Portsmouth approves $300K to preserve Spruce Acres Farm
Public would have access to 23-acre jewel in center of island
PORTSMOUTH — The Aquidneck Land Trust (ALT) moved one step closer to conserving and providing public access to 23 acres of “prime farmland” in the center of Aquidneck Island when the Town Council voted unanimously Monday to spend $300,000 toward that effort.
The property straddles the Portsmouth/Middletown line — about 60 percent of the land is in Portsmouth — and would enlarge the already preserved Center Island Greenway.
According to ALT Executive Director Charles Allott, the proposal differs from other conservation easements because the Trust is looking to purchase the property outright, relocate its offices there and set up a conservation center.
Time is of the essence, ALT says, because the property is in “immediate danger” of being developed. Mr. Allott said ALT has raised $671,000 through donations from individuals and “small-foundation funding,” plus a $300,000 grant from the R.I. Agricultural Land Preservation Commission.
The $300,000 contribution from Portsmouth, plus a promise for another $300,000 from Middletown that was contingent upon the council’s vote Monday, brought the total to over $1.5 million — “well on our way,” Mr. Allott said.
Portsmouth’s grant, which was made in exchange for a conservation easement, will be funded over two years — $150,000 coming from its budget’s contingency fund this year and next, said Town Administrator Richard Rainer Jr.
“I do believe it’s an important investment in the future,” said Mr. Allott, who listed several reasons why permanent conservation of the property was good for Portsmouth:
• It will save the town money, said Mr. Allott, who cited studies showing that residential subdivisions typically represent a revenue loss for municipalities.
• It will protect water quality inside the Sisson Pond watershed, an important water source for the island. Conserving the area will help overall impervious cover below 10 percent to ensure the land will be able to absorb and filter runoff from developed areas and prevent flooding, ecosystem impairment and water supply contamination, ALT says. “Any development within these watersheds and you’re running the risk of going over that 10 percent,” said Mr. Allott.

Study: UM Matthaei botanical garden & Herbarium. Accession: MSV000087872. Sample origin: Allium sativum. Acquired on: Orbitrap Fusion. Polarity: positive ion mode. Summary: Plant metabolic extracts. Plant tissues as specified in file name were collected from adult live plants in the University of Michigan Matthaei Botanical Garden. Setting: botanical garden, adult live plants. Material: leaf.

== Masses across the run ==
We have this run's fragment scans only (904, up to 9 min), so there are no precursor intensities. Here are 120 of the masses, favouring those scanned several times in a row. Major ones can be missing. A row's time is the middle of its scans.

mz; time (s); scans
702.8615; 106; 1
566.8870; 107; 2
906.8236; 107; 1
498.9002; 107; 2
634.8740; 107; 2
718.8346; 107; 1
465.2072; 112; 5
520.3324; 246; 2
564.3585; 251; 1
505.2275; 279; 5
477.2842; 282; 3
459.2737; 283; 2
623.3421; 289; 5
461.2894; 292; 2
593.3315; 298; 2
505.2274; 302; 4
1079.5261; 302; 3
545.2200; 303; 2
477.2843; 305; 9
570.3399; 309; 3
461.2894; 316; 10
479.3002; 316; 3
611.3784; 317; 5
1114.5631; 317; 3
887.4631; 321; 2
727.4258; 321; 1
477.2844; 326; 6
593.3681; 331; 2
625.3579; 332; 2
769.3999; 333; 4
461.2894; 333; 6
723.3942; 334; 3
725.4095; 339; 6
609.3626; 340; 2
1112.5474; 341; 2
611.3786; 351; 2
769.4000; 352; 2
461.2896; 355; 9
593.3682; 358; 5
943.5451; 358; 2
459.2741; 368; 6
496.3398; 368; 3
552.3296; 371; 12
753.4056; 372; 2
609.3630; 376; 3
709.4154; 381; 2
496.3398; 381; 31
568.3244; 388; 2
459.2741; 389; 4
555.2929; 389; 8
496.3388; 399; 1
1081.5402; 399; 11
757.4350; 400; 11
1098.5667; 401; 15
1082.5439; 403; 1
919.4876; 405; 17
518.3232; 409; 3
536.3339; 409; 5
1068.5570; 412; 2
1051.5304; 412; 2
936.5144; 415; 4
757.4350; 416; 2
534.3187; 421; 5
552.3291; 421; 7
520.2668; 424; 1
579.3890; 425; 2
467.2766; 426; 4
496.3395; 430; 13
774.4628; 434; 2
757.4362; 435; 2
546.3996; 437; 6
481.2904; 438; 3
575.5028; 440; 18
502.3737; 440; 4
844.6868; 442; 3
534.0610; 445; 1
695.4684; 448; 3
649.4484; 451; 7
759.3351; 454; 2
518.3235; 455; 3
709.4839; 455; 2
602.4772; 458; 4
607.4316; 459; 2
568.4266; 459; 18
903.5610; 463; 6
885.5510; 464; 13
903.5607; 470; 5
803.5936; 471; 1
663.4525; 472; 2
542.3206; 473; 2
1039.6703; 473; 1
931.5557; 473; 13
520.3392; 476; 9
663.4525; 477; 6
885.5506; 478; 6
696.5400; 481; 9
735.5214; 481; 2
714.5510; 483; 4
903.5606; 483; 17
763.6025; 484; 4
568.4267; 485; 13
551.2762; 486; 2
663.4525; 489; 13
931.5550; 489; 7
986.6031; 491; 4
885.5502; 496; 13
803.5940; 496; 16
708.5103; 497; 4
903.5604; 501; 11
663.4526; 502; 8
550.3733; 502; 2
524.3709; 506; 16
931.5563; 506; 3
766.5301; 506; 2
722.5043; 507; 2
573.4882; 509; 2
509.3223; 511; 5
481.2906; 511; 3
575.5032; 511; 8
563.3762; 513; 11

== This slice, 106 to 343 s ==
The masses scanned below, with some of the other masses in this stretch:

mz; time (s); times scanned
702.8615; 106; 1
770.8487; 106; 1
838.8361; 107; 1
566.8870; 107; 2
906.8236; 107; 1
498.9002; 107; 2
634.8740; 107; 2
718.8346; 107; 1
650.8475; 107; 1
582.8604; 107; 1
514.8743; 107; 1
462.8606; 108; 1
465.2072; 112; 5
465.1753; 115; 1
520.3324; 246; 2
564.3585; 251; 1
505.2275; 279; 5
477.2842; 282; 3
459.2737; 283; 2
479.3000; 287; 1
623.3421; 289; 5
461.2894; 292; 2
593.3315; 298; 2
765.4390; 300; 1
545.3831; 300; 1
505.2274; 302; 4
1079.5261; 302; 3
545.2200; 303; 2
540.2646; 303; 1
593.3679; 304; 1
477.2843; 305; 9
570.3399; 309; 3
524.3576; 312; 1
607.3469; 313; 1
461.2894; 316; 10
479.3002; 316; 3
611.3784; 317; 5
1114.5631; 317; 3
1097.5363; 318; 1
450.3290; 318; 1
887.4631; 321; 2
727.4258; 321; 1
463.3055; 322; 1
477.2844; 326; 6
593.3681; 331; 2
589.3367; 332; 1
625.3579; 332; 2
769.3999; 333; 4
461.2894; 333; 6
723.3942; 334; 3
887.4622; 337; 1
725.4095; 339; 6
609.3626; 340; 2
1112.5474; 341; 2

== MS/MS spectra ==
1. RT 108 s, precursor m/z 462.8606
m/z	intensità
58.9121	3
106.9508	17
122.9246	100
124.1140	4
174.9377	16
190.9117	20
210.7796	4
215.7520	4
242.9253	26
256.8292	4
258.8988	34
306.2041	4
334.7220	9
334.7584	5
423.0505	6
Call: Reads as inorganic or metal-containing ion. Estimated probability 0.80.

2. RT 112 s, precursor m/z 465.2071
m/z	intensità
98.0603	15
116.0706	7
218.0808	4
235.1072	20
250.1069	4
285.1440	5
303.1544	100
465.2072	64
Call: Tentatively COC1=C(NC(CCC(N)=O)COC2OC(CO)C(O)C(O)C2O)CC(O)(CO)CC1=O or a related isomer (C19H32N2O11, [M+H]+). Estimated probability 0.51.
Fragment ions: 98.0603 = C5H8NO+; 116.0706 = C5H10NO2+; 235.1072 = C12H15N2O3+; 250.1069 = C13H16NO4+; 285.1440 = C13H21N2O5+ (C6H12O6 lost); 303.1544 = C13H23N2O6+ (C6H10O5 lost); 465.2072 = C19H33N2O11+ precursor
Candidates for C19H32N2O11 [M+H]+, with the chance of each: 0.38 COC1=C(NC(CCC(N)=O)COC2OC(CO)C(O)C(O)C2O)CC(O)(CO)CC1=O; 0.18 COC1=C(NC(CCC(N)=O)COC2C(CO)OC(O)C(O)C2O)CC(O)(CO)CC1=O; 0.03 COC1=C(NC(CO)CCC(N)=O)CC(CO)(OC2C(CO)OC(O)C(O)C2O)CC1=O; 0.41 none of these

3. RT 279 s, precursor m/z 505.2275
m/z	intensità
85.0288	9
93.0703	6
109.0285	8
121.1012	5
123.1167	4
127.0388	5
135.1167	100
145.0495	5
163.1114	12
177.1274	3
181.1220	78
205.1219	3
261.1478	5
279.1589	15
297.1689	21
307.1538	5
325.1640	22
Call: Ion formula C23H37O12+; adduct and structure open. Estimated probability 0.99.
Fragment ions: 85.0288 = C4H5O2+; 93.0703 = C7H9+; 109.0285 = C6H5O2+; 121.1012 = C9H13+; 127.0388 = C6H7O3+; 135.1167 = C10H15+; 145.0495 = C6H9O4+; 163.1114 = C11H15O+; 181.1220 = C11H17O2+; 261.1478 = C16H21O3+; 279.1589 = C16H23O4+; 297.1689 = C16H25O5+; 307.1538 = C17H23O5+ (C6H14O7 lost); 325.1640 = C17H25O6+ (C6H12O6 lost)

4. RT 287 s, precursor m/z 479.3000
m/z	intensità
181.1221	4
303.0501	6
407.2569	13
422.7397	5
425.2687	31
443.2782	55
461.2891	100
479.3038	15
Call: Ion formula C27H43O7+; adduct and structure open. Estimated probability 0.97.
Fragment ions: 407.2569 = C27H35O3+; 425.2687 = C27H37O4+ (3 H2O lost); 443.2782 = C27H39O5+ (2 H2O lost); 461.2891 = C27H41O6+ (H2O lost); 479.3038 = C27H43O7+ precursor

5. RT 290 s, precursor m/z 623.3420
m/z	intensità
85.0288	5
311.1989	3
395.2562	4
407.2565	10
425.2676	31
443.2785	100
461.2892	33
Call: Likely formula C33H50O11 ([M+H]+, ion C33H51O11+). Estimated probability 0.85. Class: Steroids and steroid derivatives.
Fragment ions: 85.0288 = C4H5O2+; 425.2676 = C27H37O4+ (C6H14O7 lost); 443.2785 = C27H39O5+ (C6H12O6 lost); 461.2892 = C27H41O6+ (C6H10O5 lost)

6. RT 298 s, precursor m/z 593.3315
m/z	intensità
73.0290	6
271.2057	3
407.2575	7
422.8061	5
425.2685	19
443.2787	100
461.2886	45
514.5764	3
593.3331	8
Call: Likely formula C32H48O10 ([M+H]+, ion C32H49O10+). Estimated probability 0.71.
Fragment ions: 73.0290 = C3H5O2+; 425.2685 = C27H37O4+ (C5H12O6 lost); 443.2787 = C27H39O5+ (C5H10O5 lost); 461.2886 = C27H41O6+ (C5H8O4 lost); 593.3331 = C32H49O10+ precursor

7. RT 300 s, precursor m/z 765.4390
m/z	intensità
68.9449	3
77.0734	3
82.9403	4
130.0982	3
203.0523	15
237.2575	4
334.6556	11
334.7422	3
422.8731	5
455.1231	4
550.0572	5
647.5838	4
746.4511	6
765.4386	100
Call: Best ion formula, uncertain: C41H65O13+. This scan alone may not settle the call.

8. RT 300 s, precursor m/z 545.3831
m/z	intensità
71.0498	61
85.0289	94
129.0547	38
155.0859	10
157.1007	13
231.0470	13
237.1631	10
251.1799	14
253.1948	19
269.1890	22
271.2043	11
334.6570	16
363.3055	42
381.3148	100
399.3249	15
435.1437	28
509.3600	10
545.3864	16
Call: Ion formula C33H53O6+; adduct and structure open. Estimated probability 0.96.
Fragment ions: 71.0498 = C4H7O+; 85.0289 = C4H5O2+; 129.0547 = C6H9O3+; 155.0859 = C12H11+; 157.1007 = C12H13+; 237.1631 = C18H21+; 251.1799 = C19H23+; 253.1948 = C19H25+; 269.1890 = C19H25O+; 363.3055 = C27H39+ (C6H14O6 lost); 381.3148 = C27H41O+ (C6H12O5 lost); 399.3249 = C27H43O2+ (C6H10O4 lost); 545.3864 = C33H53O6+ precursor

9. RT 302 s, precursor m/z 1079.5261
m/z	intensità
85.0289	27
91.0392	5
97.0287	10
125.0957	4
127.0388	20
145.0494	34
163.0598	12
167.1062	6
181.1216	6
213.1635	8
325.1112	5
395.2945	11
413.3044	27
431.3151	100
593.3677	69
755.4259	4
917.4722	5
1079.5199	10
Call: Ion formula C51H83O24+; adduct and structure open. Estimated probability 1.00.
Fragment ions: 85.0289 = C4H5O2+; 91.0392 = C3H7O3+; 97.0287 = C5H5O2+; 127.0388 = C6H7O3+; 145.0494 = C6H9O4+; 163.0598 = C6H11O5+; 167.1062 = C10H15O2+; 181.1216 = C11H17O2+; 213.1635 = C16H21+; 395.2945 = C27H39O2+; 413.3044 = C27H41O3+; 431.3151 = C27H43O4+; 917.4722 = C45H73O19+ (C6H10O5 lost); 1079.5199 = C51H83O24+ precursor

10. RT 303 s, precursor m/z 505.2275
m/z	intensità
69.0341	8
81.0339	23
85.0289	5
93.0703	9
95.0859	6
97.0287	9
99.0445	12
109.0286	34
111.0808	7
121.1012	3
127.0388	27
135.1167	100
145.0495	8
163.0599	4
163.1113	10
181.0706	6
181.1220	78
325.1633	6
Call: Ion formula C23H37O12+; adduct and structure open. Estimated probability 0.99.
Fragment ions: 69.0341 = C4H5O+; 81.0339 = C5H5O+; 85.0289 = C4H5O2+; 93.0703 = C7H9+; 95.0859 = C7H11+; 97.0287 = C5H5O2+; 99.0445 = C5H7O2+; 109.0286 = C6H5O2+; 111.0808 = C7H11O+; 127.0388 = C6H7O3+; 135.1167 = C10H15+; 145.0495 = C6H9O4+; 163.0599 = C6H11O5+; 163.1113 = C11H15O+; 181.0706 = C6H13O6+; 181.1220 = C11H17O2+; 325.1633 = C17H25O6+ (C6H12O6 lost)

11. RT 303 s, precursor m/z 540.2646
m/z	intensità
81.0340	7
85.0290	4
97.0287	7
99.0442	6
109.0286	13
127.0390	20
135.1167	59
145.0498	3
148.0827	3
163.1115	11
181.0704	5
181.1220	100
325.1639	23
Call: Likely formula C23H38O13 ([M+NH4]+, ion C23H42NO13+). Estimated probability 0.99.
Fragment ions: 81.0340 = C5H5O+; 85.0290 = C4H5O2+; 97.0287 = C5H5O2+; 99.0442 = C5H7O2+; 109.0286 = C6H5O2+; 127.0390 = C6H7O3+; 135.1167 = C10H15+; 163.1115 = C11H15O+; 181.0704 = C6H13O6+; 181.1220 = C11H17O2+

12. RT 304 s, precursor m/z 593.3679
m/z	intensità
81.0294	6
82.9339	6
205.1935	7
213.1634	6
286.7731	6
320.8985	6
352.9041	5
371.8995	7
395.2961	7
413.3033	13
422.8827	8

• It will improve safety on East Main Road by not adding to the already congested traffic conditions. Using the Institute of Transportation Engineers’ mean trip generation rate, Mr. Allott said an additional 20 house lots on the land would create 191 additional vehicle trips daily.
• Conserving the land, Mr. Allott said, would also protect Portsmouth’s rural character as well as “USDA prime soil,” and offer the community a public place to gather and connect with the land.
On that last point, he said the property is the “perfect place” for a conservation center, and ALT will consider a community garden and possibly bringing back the now-abandoned Christmas tree farm in the future.
“The trails exist now; the public access would begin immediately,” said Mr. Allott.
Strong support from crowd
Most residents who spoke Monday night strongly supported ALT’s request.
John Vitkevich of Hummocks Avenue reminded the council of how much local residents value conservation by recalling a special election in May 1989, during which voters approved the purchase of Glen Farm.
“Can anyone think what Portsmouth would be like without Glen Farm?” asked Mr. Vitkevich, pointing out that $300,000 came to about $2 per square foot. “I don’t want to see this one get away from us.”
Steve Johnson of Wapping Road said three years ago, he and his wife chose Aquidneck Island as the place “to grow old” together because of its rural nature. “The addition of Spruce Acres is an important step toward keeping it that way,” he said.
What about north end?
A resident in the distinct minority, however, argued that ALT was trying to put too many eggs in the same basket.
Thomas Grieb said while ALT does admirable conservation work, it’s a private organization that doesn’t necessarily benefit all Portsmouth residents. He said the vast majority of ALT’s conservation efforts over the past 23 years fall into a two-mile circle in the middle of the island.
“The majority of Portsmouth residents live outside that area,” said Mr. Grieb, adding that the north and west sides of town have the densest population and deserve more attention when it comes to conservation. He suggested the council develop a town-wide plan toward the acquisition of open space that will benefit all residents.
Council member Elizabeth Pedro agreed that “our conservation efforts always seem to focus on the south side” and more attention needs to be paid to the opposite end of town. “That’s where we need the open space the most,” she said.
Ms. Pedro also said $300,000 was no small investment considering the town has properties in “dire need of repair” — the senior center and Lower Glen barns among them — plus a new police station to build and two public waterfront parks being developed.
Local resident Larry Fitzmorris of the taxpayer watchdog group Portsmouth Concerned Citizens also cautioned the council about the asking price.
“The town is facing very substantial demands on tax revenue in the immediate future,” he said.